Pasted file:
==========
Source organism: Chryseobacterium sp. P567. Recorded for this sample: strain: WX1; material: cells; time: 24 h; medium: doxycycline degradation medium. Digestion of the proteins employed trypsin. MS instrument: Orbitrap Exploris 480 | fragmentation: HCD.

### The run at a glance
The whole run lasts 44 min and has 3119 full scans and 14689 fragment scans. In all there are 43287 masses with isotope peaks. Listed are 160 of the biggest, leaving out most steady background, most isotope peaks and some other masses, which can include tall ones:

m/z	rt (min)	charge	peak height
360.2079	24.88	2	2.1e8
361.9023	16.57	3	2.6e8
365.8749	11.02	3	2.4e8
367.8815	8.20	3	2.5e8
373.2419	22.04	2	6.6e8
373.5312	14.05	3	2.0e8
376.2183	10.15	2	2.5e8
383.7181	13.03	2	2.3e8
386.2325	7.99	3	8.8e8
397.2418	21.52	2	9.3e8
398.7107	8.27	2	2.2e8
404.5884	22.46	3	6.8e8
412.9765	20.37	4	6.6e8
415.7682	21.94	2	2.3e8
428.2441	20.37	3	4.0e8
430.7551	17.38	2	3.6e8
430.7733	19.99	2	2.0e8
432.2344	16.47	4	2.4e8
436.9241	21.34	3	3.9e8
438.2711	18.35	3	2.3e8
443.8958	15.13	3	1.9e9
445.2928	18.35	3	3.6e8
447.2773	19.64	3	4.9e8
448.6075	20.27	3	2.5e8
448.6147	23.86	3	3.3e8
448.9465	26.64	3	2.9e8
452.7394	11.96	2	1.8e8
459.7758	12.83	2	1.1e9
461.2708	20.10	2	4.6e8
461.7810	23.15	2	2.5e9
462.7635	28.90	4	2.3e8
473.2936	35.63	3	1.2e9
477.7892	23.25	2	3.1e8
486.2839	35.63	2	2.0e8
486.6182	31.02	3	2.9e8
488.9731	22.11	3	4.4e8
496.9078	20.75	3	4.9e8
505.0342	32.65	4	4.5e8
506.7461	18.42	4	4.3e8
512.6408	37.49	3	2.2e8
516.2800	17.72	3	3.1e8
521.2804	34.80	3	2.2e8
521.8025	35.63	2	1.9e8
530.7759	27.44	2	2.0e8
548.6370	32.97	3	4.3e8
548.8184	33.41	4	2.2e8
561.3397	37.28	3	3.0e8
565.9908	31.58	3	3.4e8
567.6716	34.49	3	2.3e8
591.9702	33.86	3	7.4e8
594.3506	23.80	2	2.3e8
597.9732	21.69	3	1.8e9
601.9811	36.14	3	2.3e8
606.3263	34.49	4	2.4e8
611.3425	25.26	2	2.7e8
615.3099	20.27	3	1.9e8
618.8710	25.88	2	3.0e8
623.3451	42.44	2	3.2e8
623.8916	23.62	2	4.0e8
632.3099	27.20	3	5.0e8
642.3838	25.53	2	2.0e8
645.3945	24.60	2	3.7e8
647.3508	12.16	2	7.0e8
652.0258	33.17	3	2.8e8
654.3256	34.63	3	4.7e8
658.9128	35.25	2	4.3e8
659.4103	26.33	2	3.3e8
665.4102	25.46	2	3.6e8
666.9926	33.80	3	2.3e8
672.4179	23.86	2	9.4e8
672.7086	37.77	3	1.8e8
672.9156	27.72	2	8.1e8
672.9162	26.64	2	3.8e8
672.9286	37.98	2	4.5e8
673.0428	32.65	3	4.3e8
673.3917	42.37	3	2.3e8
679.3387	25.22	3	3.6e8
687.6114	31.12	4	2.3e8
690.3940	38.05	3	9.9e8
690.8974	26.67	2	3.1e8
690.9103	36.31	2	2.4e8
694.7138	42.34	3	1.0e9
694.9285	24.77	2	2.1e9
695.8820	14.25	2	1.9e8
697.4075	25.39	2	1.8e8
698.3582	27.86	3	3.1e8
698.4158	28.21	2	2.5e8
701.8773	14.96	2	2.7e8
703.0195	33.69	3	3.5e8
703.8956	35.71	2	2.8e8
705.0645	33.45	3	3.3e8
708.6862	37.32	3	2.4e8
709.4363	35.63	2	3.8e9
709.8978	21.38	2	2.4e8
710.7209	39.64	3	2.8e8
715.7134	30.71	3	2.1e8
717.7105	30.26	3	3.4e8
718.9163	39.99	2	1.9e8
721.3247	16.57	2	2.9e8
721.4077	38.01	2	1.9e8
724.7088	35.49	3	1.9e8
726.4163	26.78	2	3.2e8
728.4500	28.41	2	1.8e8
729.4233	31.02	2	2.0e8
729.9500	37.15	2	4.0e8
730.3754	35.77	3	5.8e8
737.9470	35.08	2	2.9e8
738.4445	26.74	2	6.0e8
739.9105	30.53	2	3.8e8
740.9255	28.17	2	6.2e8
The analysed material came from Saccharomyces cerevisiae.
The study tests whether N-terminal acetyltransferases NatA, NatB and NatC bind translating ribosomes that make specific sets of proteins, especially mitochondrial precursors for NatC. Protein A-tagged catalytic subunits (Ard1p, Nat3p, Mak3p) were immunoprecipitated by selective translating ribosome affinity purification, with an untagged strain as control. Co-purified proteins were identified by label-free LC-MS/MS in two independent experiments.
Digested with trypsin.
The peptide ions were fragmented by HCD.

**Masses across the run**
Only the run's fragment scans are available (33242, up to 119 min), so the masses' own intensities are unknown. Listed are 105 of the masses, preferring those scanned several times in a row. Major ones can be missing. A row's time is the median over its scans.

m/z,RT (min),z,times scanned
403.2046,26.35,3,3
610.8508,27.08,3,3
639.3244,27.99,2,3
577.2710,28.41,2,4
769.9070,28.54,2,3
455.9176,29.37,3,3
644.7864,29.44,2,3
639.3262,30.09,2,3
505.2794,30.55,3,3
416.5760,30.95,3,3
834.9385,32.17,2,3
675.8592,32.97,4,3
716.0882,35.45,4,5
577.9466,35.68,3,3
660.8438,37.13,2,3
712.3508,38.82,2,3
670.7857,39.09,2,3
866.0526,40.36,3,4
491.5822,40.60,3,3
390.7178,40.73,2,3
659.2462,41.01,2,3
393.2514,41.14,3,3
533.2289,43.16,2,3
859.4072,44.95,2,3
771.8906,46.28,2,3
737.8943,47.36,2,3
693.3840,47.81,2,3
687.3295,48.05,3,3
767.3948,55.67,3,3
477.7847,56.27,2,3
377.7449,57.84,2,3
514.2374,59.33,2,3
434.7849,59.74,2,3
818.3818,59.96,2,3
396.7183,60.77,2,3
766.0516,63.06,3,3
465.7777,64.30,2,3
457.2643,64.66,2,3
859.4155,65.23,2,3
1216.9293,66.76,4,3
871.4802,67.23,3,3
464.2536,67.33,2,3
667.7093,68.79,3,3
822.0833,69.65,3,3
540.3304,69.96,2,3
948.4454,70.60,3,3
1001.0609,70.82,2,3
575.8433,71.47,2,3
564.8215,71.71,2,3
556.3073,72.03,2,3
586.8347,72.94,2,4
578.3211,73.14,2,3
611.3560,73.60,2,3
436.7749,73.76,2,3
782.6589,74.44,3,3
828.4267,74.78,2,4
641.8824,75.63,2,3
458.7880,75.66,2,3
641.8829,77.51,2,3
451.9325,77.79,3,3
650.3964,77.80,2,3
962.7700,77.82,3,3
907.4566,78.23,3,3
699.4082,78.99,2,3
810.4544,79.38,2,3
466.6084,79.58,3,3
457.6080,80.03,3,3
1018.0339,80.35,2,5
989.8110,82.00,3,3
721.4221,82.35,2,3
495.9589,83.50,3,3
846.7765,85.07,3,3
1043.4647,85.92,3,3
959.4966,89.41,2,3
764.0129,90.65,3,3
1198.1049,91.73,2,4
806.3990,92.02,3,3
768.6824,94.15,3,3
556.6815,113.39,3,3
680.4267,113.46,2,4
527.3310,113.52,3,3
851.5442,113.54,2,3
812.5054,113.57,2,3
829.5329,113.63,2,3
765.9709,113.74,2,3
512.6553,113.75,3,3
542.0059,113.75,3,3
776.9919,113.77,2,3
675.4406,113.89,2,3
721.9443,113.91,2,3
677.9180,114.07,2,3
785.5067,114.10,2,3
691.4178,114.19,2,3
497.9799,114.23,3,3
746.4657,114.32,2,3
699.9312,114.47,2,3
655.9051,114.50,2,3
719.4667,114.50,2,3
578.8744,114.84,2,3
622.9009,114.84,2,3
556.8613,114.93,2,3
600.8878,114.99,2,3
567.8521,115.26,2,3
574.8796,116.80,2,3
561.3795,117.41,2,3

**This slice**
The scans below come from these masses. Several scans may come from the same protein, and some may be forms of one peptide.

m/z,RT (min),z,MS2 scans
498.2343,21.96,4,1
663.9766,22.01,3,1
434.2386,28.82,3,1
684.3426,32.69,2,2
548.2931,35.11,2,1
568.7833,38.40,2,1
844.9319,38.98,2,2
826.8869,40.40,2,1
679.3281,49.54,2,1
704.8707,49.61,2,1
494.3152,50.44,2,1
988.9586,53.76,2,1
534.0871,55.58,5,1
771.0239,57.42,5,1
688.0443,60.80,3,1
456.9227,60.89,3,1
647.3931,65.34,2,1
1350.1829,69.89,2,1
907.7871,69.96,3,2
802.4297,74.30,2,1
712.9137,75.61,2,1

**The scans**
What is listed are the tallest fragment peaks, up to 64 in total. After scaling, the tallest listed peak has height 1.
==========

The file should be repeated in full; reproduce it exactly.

Source organism: Chryseobacterium sp. P567. Recorded for this sample: strain: WX1; material: cells; time: 24 h; medium: doxycycline degradation medium. Digestion of the proteins employed trypsin. MS instrument: Orbitrap Exploris 480 | fragmentation: HCD.

### The run at a glance
The whole run lasts 44 min and has 3119 full scans and 14689 fragment scans. In all there are 43287 masses with isotope peaks. Listed are 160 of the biggest, leaving out most steady background, most isotope peaks and some other masses, which can include tall ones:

m/z	rt (min)	charge	peak height
360.2079	24.88	2	2.1e8
361.9023	16.57	3	2.6e8
365.8749	11.02	3	2.4e8
367.8815	8.20	3	2.5e8
373.2419	22.04	2	6.6e8
373.5312	14.05	3	2.0e8
376.2183	10.15	2	2.5e8
383.7181	13.03	2	2.3e8
386.2325	7.99	3	8.8e8
397.2418	21.52	2	9.3e8
398.7107	8.27	2	2.2e8
404.5884	22.46	3	6.8e8
412.9765	20.37	4	6.6e8
415.7682	21.94	2	2.3e8
428.2441	20.37	3	4.0e8
430.7551	17.38	2	3.6e8
430.7733	19.99	2	2.0e8
432.2344	16.47	4	2.4e8
436.9241	21.34	3	3.9e8
438.2711	18.35	3	2.3e8
443.8958	15.13	3	1.9e9
445.2928	18.35	3	3.6e8
447.2773	19.64	3	4.9e8
448.6075	20.27	3	2.5e8
448.6147	23.86	3	3.3e8
448.9465	26.64	3	2.9e8
452.7394	11.96	2	1.8e8
459.7758	12.83	2	1.1e9
461.2708	20.10	2	4.6e8
461.7810	23.15	2	2.5e9
462.7635	28.90	4	2.3e8
473.2936	35.63	3	1.2e9
477.7892	23.25	2	3.1e8
486.2839	35.63	2	2.0e8
486.6182	31.02	3	2.9e8
488.9731	22.11	3	4.4e8
496.9078	20.75	3	4.9e8
505.0342	32.65	4	4.5e8
506.7461	18.42	4	4.3e8
512.6408	37.49	3	2.2e8
516.2800	17.72	3	3.1e8
521.2804	34.80	3	2.2e8
521.8025	35.63	2	1.9e8
530.7759	27.44	2	2.0e8
548.6370	32.97	3	4.3e8
548.8184	33.41	4	2.2e8
561.3397	37.28	3	3.0e8
565.9908	31.58	3	3.4e8
567.6716	34.49	3	2.3e8
591.9702	33.86	3	7.4e8
594.3506	23.80	2	2.3e8
597.9732	21.69	3	1.8e9
601.9811	36.14	3	2.3e8
606.3263	34.49	4	2.4e8
611.3425	25.26	2	2.7e8
615.3099	20.27	3	1.9e8
618.8710	25.88	2	3.0e8
623.3451	42.44	2	3.2e8
623.8916	23.62	2	4.0e8
632.3099	27.20	3	5.0e8
642.3838	25.53	2	2.0e8
645.3945	24.60	2	3.7e8
647.3508	12.16	2	7.0e8
652.0258	33.17	3	2.8e8
654.3256	34.63	3	4.7e8
658.9128	35.25	2	4.3e8
659.4103	26.33	2	3.3e8
665.4102	25.46	2	3.6e8
666.9926	33.80	3	2.3e8
672.4179	23.86	2	9.4e8
672.7086	37.77	3	1.8e8
672.9156	27.72	2	8.1e8
672.9162	26.64	2	3.8e8
672.9286	37.98	2	4.5e8
673.0428	32.65	3	4.3e8
673.3917	42.37	3	2.3e8
679.3387	25.22	3	3.6e8
687.6114	31.12	4	2.3e8
690.3940	38.05	3	9.9e8
690.8974	26.67	2	3.1e8
690.9103	36.31	2	2.4e8
694.7138	42.34	3	1.0e9
694.9285	24.77	2	2.1e9
695.8820	14.25	2	1.9e8
697.4075	25.39	2	1.8e8
698.3582	27.86	3	3.1e8
698.4158	28.21	2	2.5e8
701.8773	14.96	2	2.7e8
703.0195	33.69	3	3.5e8
703.8956	35.71	2	2.8e8
705.0645	33.45	3	3.3e8
708.6862	37.32	3	2.4e8
709.4363	35.63	2	3.8e9
709.8978	21.38	2	2.4e8
710.7209	39.64	3	2.8e8
715.7134	30.71	3	2.1e8
717.7105	30.26	3	3.4e8
718.9163	39.99	2	1.9e8
721.3247	16.57	2	2.9e8
721.4077	38.01	2	1.9e8
724.7088	35.49	3	1.9e8
726.4163	26.78	2	3.2e8
728.4500	28.41	2	1.8e8
729.4233	31.02	2	2.0e8
729.9500	37.15	2	4.0e8
730.3754	35.77	3	5.8e8
737.9470	35.08	2	2.9e8
738.4445	26.74	2	6.0e8
739.9105	30.53	2	3.8e8
740.9255	28.17	2	6.2e8
The analysed material came from Saccharomyces cerevisiae.
The study tests whether N-terminal acetyltransferases NatA, NatB and NatC bind translating ribosomes that make specific sets of proteins, especially mitochondrial precursors for NatC. Protein A-tagged catalytic subunits (Ard1p, Nat3p, Mak3p) were immunoprecipitated by selective translating ribosome affinity purification, with an untagged strain as control. Co-purified proteins were identified by label-free LC-MS/MS in two independent experiments.
Digested with trypsin.
The peptide ions were fragmented by HCD.

**Masses across the run**
Only the run's fragment scans are available (33242, up to 119 min), so the masses' own intensities are unknown. Listed are 105 of the masses, preferring those scanned several times in a row. Major ones can be missing. A row's time is the median over its scans.

m/z,RT (min),z,times scanned
403.2046,26.35,3,3
610.8508,27.08,3,3
639.3244,27.99,2,3
577.2710,28.41,2,4
769.9070,28.54,2,3
455.9176,29.37,3,3
644.7864,29.44,2,3
639.3262,30.09,2,3
505.2794,30.55,3,3
416.5760,30.95,3,3
834.9385,32.17,2,3
675.8592,32.97,4,3
716.0882,35.45,4,5
577.9466,35.68,3,3
660.8438,37.13,2,3
712.3508,38.82,2,3
670.7857,39.09,2,3
866.0526,40.36,3,4
491.5822,40.60,3,3
390.7178,40.73,2,3
659.2462,41.01,2,3
393.2514,41.14,3,3
533.2289,43.16,2,3
859.4072,44.95,2,3
771.8906,46.28,2,3
737.8943,47.36,2,3
693.3840,47.81,2,3
687.3295,48.05,3,3
767.3948,55.67,3,3
477.7847,56.27,2,3
377.7449,57.84,2,3
514.2374,59.33,2,3
434.7849,59.74,2,3
818.3818,59.96,2,3
396.7183,60.77,2,3
766.0516,63.06,3,3
465.7777,64.30,2,3
457.2643,64.66,2,3
859.4155,65.23,2,3
1216.9293,66.76,4,3
871.4802,67.23,3,3
464.2536,67.33,2,3
667.7093,68.79,3,3
822.0833,69.65,3,3
540.3304,69.96,2,3
948.4454,70.60,3,3
1001.0609,70.82,2,3
575.8433,71.47,2,3
564.8215,71.71,2,3
556.3073,72.03,2,3
586.8347,72.94,2,4
578.3211,73.14,2,3
611.3560,73.60,2,3
436.7749,73.76,2,3
782.6589,74.44,3,3
828.4267,74.78,2,4
641.8824,75.63,2,3
458.7880,75.66,2,3
641.8829,77.51,2,3
451.9325,77.79,3,3
650.3964,77.80,2,3
962.7700,77.82,3,3
907.4566,78.23,3,3
699.4082,78.99,2,3
810.4544,79.38,2,3
466.6084,79.58,3,3
457.6080,80.03,3,3
1018.0339,80.35,2,5
989.8110,82.00,3,3
721.4221,82.35,2,3
495.9589,83.50,3,3
846.7765,85.07,3,3
1043.4647,85.92,3,3
959.4966,89.41,2,3
764.0129,90.65,3,3
1198.1049,91.73,2,4
806.3990,92.02,3,3
768.6824,94.15,3,3
556.6815,113.39,3,3
680.4267,113.46,2,4
527.3310,113.52,3,3
851.5442,113.54,2,3
812.5054,113.57,2,3
829.5329,113.63,2,3
765.9709,113.74,2,3
512.6553,113.75,3,3
542.0059,113.75,3,3
776.9919,113.77,2,3
675.4406,113.89,2,3
721.9443,113.91,2,3
677.9180,114.07,2,3
785.5067,114.10,2,3
691.4178,114.19,2,3
497.9799,114.23,3,3
746.4657,114.32,2,3
699.9312,114.47,2,3
655.9051,114.50,2,3
719.4667,114.50,2,3
578.8744,114.84,2,3
622.9009,114.84,2,3
556.8613,114.93,2,3
600.8878,114.99,2,3
567.8521,115.26,2,3
574.8796,116.80,2,3
561.3795,117.41,2,3

**This slice**
The scans below come from these masses. Several scans may come from the same protein, and some may be forms of one peptide.

m/z,RT (min),z,MS2 scans
498.2343,21.96,4,1
663.9766,22.01,3,1
434.2386,28.82,3,1
684.3426,32.69,2,2
548.2931,35.11,2,1
568.7833,38.40,2,1
844.9319,38.98,2,2
826.8869,40.40,2,1
679.3281,49.54,2,1
704.8707,49.61,2,1
494.3152,50.44,2,1
988.9586,53.76,2,1
534.0871,55.58,5,1
771.0239,57.42,5,1
688.0443,60.80,3,1
456.9227,60.89,3,1
647.3931,65.34,2,1
1350.1829,69.89,2,1
907.7871,69.96,3,2
802.4297,74.30,2,1
712.9137,75.61,2,1

**The scans**
What is listed are the tallest fragment peaks, up to 64 in total. After scaling, the tallest listed peak has height 1.